It is the story of Ray Kroc one of the founders of the McDonalds chain of  fast food restaurants.  Its an interesting story, but I can't really say I enjoyed it.  Ray seemed to have spent his time ripping off the original McDonalds founders brothers Maurice and Richard.  He seemed to undermine them at every turn, and ended up mega rich, while the brothers were forced to close and were not legally entitled to the money that had been promised to them.  His sneaky business tactics did not make me like him, and in the end I became a bit bored with this movie.  2/5

Saturday, November 25, 2017

Survivor Cafe - Elizabeth Rosner

This book is primarily a memoir - it tells the story about Elizabeth Rosner, whose Jewish parents met after the war, a father who was taken to Buchenwald and mother who escaped the Ghetto to hide in the forest for two years, married and immigrated to America.

 Living with the stories of their wartime experiences, the author considers what happens as they grow older and when they die - who will tell these stories? How the children and families of survivors also suffer from the pain that parents still feel and carry.   She also talks about many other major traumas in recent history and the effect on survivors and their families - how they move forward yet still honor their loved ones.  4/5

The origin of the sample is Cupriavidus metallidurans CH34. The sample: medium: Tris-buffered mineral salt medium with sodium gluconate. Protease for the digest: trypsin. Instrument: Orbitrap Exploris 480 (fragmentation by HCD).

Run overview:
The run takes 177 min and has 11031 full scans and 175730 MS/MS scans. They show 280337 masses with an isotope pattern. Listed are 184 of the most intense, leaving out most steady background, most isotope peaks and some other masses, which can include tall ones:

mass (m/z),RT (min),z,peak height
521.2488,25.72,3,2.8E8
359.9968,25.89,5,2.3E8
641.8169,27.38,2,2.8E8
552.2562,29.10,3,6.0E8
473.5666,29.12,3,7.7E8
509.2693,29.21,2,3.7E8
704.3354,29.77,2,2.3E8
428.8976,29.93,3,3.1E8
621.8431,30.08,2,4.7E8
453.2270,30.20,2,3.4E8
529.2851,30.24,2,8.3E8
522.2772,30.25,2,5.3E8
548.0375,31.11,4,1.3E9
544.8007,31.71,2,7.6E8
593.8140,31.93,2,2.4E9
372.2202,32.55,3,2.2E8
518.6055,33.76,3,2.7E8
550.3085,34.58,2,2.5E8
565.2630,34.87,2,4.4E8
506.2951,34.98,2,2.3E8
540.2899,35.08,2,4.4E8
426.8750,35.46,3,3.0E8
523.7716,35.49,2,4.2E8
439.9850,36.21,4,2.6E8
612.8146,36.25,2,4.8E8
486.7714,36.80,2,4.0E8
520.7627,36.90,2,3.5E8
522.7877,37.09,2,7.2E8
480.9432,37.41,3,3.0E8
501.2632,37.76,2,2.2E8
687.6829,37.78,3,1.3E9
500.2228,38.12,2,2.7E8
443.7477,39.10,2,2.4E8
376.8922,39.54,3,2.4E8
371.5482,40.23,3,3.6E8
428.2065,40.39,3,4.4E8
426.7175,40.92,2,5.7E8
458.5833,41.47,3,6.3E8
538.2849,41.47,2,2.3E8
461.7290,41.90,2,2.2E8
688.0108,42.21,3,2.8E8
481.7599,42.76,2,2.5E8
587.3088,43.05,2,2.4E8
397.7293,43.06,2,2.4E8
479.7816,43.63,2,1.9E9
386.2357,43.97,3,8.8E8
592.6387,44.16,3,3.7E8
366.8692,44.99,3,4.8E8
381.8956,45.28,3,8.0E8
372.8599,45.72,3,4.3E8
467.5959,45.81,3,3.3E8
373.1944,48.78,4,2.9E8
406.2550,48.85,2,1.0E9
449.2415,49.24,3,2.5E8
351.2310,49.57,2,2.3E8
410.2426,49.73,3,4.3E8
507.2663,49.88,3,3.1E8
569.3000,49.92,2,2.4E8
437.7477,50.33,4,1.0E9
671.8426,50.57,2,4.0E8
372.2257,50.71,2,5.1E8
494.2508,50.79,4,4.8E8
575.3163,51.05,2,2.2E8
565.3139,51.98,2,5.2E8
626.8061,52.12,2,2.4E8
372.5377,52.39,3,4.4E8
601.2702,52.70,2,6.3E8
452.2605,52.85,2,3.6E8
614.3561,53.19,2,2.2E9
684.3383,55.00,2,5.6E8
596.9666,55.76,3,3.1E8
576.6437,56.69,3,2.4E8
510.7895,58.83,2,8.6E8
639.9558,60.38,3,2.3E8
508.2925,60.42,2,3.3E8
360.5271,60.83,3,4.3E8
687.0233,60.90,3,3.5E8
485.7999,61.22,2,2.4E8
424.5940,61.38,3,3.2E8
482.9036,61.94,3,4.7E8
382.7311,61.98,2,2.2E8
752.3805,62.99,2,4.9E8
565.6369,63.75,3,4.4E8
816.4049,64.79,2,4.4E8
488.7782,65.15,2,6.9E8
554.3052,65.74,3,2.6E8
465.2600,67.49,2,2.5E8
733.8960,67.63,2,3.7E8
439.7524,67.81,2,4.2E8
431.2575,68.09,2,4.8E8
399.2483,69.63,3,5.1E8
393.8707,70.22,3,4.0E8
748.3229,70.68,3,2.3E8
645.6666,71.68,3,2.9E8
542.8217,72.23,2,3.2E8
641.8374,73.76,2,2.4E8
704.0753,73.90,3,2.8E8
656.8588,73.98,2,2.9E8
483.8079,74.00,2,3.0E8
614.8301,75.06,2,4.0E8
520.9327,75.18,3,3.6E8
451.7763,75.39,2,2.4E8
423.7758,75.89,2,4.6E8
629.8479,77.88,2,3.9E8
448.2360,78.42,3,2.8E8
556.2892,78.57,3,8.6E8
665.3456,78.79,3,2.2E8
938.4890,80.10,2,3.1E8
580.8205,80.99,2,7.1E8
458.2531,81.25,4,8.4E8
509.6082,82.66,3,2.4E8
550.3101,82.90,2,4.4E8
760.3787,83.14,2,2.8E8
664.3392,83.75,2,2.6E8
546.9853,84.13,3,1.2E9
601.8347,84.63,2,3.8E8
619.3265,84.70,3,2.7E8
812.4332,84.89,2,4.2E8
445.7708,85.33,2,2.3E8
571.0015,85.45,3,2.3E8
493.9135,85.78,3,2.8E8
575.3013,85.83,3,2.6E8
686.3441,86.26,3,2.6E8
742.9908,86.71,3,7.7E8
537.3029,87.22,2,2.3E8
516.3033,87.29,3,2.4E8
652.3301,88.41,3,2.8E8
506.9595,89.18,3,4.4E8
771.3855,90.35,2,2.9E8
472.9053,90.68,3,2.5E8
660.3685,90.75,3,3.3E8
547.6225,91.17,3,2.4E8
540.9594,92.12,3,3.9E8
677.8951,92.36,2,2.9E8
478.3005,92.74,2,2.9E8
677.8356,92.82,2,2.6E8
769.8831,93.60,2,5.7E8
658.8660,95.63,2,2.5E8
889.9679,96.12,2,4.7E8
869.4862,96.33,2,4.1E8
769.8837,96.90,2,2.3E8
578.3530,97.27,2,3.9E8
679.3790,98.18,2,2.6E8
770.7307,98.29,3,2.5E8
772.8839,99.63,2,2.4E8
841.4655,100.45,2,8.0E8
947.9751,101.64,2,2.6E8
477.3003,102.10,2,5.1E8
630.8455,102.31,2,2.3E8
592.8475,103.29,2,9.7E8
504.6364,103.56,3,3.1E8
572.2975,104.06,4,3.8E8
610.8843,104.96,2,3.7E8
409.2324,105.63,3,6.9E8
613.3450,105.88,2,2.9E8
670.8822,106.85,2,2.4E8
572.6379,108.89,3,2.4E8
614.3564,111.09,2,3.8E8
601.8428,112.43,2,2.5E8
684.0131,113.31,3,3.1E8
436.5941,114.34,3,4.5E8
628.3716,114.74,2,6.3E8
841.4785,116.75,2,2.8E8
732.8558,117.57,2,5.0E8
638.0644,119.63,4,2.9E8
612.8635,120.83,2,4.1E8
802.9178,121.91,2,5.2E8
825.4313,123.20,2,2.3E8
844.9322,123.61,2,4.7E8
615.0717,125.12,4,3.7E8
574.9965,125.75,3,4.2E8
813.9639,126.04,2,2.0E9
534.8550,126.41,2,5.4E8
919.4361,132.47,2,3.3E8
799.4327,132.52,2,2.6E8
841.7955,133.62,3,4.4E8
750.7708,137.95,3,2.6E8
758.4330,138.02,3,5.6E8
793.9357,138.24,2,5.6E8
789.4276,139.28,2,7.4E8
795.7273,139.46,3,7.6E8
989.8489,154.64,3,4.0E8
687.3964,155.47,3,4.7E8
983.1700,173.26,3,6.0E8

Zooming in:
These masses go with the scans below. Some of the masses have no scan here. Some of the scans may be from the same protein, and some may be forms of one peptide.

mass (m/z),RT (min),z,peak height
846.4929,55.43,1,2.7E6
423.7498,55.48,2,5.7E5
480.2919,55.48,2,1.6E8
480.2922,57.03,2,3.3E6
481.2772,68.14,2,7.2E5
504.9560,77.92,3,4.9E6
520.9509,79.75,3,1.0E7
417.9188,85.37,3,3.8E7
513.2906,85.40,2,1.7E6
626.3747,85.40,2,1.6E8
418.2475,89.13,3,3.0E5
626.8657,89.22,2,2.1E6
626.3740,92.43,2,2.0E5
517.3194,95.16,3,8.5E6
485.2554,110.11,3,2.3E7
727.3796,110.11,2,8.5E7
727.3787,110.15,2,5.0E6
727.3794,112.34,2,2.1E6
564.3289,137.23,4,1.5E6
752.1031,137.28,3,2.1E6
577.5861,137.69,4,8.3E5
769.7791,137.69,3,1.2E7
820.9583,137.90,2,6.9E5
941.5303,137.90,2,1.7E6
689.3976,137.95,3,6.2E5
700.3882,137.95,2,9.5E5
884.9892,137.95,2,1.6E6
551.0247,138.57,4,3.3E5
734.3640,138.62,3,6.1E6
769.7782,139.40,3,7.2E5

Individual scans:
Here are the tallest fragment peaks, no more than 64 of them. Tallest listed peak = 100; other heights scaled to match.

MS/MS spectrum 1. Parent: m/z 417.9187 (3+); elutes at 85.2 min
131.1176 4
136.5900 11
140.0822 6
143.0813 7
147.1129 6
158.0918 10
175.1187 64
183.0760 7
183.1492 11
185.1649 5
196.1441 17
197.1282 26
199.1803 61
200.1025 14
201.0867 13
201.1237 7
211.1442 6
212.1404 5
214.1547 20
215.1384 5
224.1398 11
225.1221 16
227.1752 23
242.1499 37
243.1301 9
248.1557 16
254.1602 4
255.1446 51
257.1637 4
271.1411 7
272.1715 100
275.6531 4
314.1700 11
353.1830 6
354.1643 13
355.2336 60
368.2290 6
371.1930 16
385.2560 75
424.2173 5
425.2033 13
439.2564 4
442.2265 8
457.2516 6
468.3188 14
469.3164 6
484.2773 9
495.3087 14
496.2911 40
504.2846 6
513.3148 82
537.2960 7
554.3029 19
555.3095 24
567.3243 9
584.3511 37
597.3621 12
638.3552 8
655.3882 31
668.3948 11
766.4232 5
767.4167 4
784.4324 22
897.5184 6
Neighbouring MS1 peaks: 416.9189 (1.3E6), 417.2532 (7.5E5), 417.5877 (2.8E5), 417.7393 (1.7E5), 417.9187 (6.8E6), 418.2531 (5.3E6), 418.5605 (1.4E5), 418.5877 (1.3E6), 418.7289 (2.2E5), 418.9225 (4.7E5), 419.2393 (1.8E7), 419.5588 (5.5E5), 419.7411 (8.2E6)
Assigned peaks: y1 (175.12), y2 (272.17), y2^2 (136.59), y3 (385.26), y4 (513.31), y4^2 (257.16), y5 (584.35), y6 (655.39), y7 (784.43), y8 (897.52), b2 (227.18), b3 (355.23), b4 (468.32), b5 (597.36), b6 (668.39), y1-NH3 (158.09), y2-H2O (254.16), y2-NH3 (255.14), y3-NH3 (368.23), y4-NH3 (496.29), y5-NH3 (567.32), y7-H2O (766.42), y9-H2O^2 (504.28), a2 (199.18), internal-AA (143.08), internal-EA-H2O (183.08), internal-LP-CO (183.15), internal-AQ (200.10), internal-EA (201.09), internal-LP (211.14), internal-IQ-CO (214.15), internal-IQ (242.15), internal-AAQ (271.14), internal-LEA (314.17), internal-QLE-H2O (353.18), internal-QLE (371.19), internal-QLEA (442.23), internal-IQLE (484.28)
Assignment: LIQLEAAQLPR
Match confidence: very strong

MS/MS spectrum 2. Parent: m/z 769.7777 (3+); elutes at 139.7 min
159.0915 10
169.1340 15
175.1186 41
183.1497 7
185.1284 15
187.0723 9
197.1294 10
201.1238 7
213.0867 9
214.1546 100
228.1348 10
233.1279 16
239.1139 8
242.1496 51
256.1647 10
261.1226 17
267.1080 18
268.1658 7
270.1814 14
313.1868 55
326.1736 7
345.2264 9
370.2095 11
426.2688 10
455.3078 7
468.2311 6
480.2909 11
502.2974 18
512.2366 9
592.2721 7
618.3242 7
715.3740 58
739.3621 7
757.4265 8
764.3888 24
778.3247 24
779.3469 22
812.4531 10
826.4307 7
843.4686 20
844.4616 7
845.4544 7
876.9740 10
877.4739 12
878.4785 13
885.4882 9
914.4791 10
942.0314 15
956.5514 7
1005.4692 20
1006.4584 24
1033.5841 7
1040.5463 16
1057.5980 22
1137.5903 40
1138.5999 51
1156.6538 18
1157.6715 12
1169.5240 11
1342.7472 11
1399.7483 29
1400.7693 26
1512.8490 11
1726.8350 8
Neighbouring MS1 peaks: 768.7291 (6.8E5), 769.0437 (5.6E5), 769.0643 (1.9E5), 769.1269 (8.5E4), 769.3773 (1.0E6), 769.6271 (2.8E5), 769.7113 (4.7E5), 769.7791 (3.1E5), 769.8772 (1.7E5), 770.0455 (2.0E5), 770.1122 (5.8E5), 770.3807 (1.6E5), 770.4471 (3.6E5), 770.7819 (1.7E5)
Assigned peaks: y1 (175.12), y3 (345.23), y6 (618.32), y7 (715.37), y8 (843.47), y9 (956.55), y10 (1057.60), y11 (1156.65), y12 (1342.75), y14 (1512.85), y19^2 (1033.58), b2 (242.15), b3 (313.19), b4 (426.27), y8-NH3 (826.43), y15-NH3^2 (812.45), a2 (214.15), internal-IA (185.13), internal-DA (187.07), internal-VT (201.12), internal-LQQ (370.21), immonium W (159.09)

Friday, November 24, 2017

Grief Works - Julie Samuel

Julia Samuel is a counsellor who writes about some of the types of clients she has dealt with who come to see her about the death of a loved one.  She tells us there stories, and some of the things that they did to deal with the death of a partner/parent/child.  Interesting too were those people who seeked out her services as they were preparing for their own death.